The graph and table above represent the analysis with 3 clusters. In the annex, you can also find the characteristics for 2, 4, and 5 clusters.
To better understand the patients and how they are divided into the 3 clusters, the following image was created. The patients were represented in 2d, starting from the dimensions related to comorbidities, and the first two principal components were extracted using Principal Component Analysis-Figure 7.
These components extract 55% of the original information from the 5 dimensions related to comorbidities. Each point represents a patient, although by using 4 binary variables and an ordinal variable with 4 possible values, many points overlap. The closer two points are, the more similar they are. This image depicts patients with their comorbidities at admission. In the factor matrix below (Figure 8), some interpretations are suggested for main components 1 and 2.
The factor matrix shows the Pearson correlation of the new components with the original variables. These two extract the maximum information from the original variables. It can be seen how PC1 is moderately correlated with all variables. Thus, we can interpret that the higher PC1 is, the worse a patient is. Regarding PC2, there is a strong correlation with high triglyceride and a slight correlation with high cholesterol, but also a slight inverse correlation with hypertension intensity and obesity. With higher PC2, the patient tends to have high triglycerides and high cholesterol but also lower hypertension and obesity, although there are smaller correlations.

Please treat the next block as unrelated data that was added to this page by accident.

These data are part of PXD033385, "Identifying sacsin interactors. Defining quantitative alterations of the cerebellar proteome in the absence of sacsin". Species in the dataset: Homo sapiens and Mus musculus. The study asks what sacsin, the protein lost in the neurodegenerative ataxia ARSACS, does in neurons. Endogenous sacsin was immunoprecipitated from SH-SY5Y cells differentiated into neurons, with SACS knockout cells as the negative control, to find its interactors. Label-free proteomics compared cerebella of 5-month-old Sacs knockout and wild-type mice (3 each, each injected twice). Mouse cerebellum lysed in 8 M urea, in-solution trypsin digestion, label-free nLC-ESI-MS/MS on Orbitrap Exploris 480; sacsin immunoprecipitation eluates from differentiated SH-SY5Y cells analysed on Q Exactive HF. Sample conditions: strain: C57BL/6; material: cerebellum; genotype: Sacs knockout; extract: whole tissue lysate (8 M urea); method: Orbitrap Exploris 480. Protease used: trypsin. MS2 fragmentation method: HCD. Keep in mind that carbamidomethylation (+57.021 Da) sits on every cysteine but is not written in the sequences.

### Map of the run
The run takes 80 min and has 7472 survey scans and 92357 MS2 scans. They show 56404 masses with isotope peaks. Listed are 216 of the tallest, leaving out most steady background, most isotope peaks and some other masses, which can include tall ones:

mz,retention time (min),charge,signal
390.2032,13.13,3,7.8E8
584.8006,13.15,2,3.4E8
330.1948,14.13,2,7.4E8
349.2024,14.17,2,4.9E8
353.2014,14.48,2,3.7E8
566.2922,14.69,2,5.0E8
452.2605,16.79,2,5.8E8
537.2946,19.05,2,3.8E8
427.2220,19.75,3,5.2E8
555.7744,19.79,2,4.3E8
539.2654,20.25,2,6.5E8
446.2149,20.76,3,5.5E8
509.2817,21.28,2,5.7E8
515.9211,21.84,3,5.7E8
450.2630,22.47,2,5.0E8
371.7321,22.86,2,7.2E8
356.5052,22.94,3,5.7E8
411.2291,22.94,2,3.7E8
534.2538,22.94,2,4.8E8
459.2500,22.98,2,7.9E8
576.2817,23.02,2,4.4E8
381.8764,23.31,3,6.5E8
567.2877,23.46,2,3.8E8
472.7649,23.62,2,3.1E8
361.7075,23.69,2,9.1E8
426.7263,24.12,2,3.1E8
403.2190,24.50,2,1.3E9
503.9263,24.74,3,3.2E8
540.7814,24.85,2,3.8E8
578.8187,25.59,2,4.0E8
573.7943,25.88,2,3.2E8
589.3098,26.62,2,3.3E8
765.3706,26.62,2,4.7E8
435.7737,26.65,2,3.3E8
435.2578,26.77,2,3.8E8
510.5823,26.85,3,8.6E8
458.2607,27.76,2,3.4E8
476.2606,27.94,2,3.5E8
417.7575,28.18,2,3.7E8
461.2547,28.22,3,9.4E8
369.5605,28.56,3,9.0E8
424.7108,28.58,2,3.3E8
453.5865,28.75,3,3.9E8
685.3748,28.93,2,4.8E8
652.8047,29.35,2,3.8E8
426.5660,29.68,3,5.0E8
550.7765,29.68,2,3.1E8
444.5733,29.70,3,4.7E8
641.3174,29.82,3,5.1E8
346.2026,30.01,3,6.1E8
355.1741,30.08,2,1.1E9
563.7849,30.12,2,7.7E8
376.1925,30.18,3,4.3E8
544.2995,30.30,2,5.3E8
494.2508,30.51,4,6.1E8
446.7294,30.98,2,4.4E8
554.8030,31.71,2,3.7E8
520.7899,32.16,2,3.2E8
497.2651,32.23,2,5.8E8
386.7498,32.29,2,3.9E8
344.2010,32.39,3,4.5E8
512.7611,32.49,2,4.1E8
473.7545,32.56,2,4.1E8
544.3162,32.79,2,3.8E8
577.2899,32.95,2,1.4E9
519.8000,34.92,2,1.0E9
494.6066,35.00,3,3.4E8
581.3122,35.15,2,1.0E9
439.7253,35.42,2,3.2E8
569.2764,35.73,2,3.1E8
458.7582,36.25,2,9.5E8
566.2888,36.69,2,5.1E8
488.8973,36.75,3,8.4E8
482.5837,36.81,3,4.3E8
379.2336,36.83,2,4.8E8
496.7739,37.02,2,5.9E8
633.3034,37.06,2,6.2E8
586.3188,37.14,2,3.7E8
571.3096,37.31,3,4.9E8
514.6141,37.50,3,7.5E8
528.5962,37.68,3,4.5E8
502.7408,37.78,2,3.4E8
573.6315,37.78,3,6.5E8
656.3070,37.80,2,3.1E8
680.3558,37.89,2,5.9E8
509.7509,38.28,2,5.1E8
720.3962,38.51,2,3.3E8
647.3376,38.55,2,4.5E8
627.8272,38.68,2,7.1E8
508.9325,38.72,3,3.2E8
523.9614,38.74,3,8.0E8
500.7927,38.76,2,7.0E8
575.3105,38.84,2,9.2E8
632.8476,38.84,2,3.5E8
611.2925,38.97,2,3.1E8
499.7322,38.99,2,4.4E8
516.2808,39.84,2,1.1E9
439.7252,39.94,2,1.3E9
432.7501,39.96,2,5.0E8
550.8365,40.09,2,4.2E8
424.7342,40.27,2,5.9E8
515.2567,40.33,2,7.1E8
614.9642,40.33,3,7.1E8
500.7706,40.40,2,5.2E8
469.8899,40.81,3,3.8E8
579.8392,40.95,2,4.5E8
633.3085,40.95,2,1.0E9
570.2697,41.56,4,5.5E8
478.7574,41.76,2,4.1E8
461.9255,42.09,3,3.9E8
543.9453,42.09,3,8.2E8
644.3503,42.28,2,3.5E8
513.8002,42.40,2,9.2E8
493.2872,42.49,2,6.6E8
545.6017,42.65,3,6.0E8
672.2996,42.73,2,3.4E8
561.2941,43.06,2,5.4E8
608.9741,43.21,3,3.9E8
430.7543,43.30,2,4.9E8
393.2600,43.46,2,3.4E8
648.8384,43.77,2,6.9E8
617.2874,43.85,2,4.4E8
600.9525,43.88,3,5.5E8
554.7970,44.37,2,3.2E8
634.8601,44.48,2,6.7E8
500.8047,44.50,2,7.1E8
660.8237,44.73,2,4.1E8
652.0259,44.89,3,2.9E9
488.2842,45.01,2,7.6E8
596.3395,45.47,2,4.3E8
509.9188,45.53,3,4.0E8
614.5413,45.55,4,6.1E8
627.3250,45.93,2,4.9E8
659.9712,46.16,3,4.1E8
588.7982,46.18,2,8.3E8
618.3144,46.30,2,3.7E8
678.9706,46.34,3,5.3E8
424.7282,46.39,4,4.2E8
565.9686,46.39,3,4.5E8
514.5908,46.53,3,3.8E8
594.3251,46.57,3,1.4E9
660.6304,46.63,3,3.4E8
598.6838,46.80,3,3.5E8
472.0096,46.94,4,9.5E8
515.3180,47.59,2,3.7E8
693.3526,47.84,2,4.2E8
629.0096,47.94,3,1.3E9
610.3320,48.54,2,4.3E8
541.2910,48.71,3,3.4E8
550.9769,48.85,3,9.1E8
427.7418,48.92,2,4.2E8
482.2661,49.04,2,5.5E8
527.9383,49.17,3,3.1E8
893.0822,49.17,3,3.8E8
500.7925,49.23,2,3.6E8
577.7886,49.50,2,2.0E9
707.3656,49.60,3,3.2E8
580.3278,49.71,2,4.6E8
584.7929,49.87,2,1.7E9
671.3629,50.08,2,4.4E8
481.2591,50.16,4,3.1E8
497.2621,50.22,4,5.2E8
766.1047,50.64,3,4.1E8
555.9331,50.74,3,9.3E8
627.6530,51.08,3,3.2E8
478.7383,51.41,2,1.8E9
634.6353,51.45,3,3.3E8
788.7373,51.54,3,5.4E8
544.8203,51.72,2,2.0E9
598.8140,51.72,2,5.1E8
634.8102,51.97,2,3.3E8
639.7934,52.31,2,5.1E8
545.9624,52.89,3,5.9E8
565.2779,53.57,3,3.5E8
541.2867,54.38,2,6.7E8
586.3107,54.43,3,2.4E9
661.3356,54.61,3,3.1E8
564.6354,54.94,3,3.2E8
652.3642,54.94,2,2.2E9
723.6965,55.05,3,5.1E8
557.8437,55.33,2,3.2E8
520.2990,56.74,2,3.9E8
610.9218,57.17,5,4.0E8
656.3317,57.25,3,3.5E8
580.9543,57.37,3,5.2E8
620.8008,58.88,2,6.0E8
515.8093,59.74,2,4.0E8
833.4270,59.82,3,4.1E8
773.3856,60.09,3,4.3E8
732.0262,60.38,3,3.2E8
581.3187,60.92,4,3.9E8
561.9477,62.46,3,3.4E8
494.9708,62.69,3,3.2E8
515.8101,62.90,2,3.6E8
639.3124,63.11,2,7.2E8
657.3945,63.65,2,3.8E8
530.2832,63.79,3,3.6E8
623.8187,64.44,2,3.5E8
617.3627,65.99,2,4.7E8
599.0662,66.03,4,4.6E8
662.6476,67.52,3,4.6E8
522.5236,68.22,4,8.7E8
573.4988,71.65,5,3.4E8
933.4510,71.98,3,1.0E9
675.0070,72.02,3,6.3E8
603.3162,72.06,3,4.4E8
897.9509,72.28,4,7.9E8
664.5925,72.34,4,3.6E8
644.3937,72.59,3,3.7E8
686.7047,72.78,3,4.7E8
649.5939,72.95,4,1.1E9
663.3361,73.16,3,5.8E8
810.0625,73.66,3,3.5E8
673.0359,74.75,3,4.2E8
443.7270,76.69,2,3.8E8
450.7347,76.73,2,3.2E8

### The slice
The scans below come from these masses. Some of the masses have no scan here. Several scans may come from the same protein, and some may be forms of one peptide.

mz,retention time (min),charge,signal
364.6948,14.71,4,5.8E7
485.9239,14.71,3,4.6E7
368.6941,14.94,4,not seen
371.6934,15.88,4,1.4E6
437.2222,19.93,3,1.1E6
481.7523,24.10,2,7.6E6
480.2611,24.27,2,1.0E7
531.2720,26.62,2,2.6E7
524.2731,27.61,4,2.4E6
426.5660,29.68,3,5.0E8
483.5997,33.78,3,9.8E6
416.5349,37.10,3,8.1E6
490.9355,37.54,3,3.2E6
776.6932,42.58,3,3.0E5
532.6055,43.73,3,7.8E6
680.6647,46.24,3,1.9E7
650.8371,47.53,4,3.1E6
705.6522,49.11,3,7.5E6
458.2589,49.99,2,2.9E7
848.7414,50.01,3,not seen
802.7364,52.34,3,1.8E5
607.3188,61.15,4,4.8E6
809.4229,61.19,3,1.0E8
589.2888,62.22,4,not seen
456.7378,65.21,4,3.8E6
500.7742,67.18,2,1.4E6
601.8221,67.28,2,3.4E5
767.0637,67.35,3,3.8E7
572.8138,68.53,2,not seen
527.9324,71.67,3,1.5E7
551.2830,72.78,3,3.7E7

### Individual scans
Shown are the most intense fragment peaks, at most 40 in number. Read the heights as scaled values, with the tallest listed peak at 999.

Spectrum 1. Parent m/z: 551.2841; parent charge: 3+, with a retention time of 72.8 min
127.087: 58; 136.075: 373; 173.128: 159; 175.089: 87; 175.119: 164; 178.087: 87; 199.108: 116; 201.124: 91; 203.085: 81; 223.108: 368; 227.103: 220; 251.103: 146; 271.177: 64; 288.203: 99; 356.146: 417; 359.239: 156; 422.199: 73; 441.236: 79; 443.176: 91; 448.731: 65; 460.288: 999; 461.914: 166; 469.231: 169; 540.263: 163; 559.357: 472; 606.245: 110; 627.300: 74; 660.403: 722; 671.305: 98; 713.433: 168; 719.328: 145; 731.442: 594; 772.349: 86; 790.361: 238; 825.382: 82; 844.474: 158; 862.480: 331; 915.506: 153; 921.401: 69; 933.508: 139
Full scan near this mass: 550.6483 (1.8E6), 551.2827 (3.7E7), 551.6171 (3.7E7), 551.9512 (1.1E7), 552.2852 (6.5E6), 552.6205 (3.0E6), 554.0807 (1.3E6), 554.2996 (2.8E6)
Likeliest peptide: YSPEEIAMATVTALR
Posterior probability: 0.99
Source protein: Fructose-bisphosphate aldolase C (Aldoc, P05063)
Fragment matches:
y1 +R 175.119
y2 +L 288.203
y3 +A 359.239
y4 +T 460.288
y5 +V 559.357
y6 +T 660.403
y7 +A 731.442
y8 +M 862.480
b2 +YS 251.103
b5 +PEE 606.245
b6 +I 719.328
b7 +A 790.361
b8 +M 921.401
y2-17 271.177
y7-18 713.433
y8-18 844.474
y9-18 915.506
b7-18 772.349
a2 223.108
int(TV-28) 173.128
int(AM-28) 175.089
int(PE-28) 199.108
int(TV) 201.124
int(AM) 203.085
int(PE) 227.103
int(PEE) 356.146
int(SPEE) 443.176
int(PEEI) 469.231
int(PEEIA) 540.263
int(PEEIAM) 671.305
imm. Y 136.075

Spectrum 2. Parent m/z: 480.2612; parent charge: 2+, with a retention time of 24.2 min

Returning to the scatterplot graph, the further a patient is to the right, the more comorbidities they tend to have. It can be seen that they are predominantly from cluster 2. Those from clusters 1 and 2 have certain similarities, especially concerning hypertension, but they are distinguished by obesity and diabetes.

4. Discussion

In the current study, we wanted to find the most relevant patterns of hospitalized patients taking into account some dimensions of their comorbidities, triglycerides, cholesterol, diabetes, hypertension, and obesity. For this, several clusterizations playing with dimensions of comorbidity and the number of clusters were made.
After analyzing the existing data, we established three main patterns of patients who showed up for hospitalization: Cluster 3 (36%)had pretty good triglycerides, cholesterol, and diabetes but quite severe hypertension and obesity;Cluster 2 (44%)had severe comorbidities; Cluster 1 was the most stable group, with 20% of patients having not-so-severe comorbidities.
Atherogenic dyslipidaemia, hyperglycemia, visceral obesity, and hypertension tend to occur in clusters in the same individuals. The high prevalence of dyslipidaemia reported in this study is consistent with this expectation.
Hypertension, diabetes mellitus, obesity, and hyperlipidemia are common in patients with heart failure (HF) and affect clinical outcomes. Although these comorbidities are associated with the development of HF in the general population and in patients with established HF, their contributory roles to clinical outcomes are not predictable, and their management is quite challenging.
These findings indicate that health education should be promoted among patients to improve dyslipidaemia, diabetes, hypertension, and obesity. Overall, the findings of this study show that the prevention and treatment of dyslipidaemia, diabetes, hypertension, and obesity should be prioritized in the at-risk population.
The main limitations of the study relate to the sample. We had relatively few patients from a single location. Thus, the obtained patterns could differ in other areas or even over time. For better estimates of how these comorbidities are found in patients admitted with heart disease, more studies should be done on more patients from more hospitals.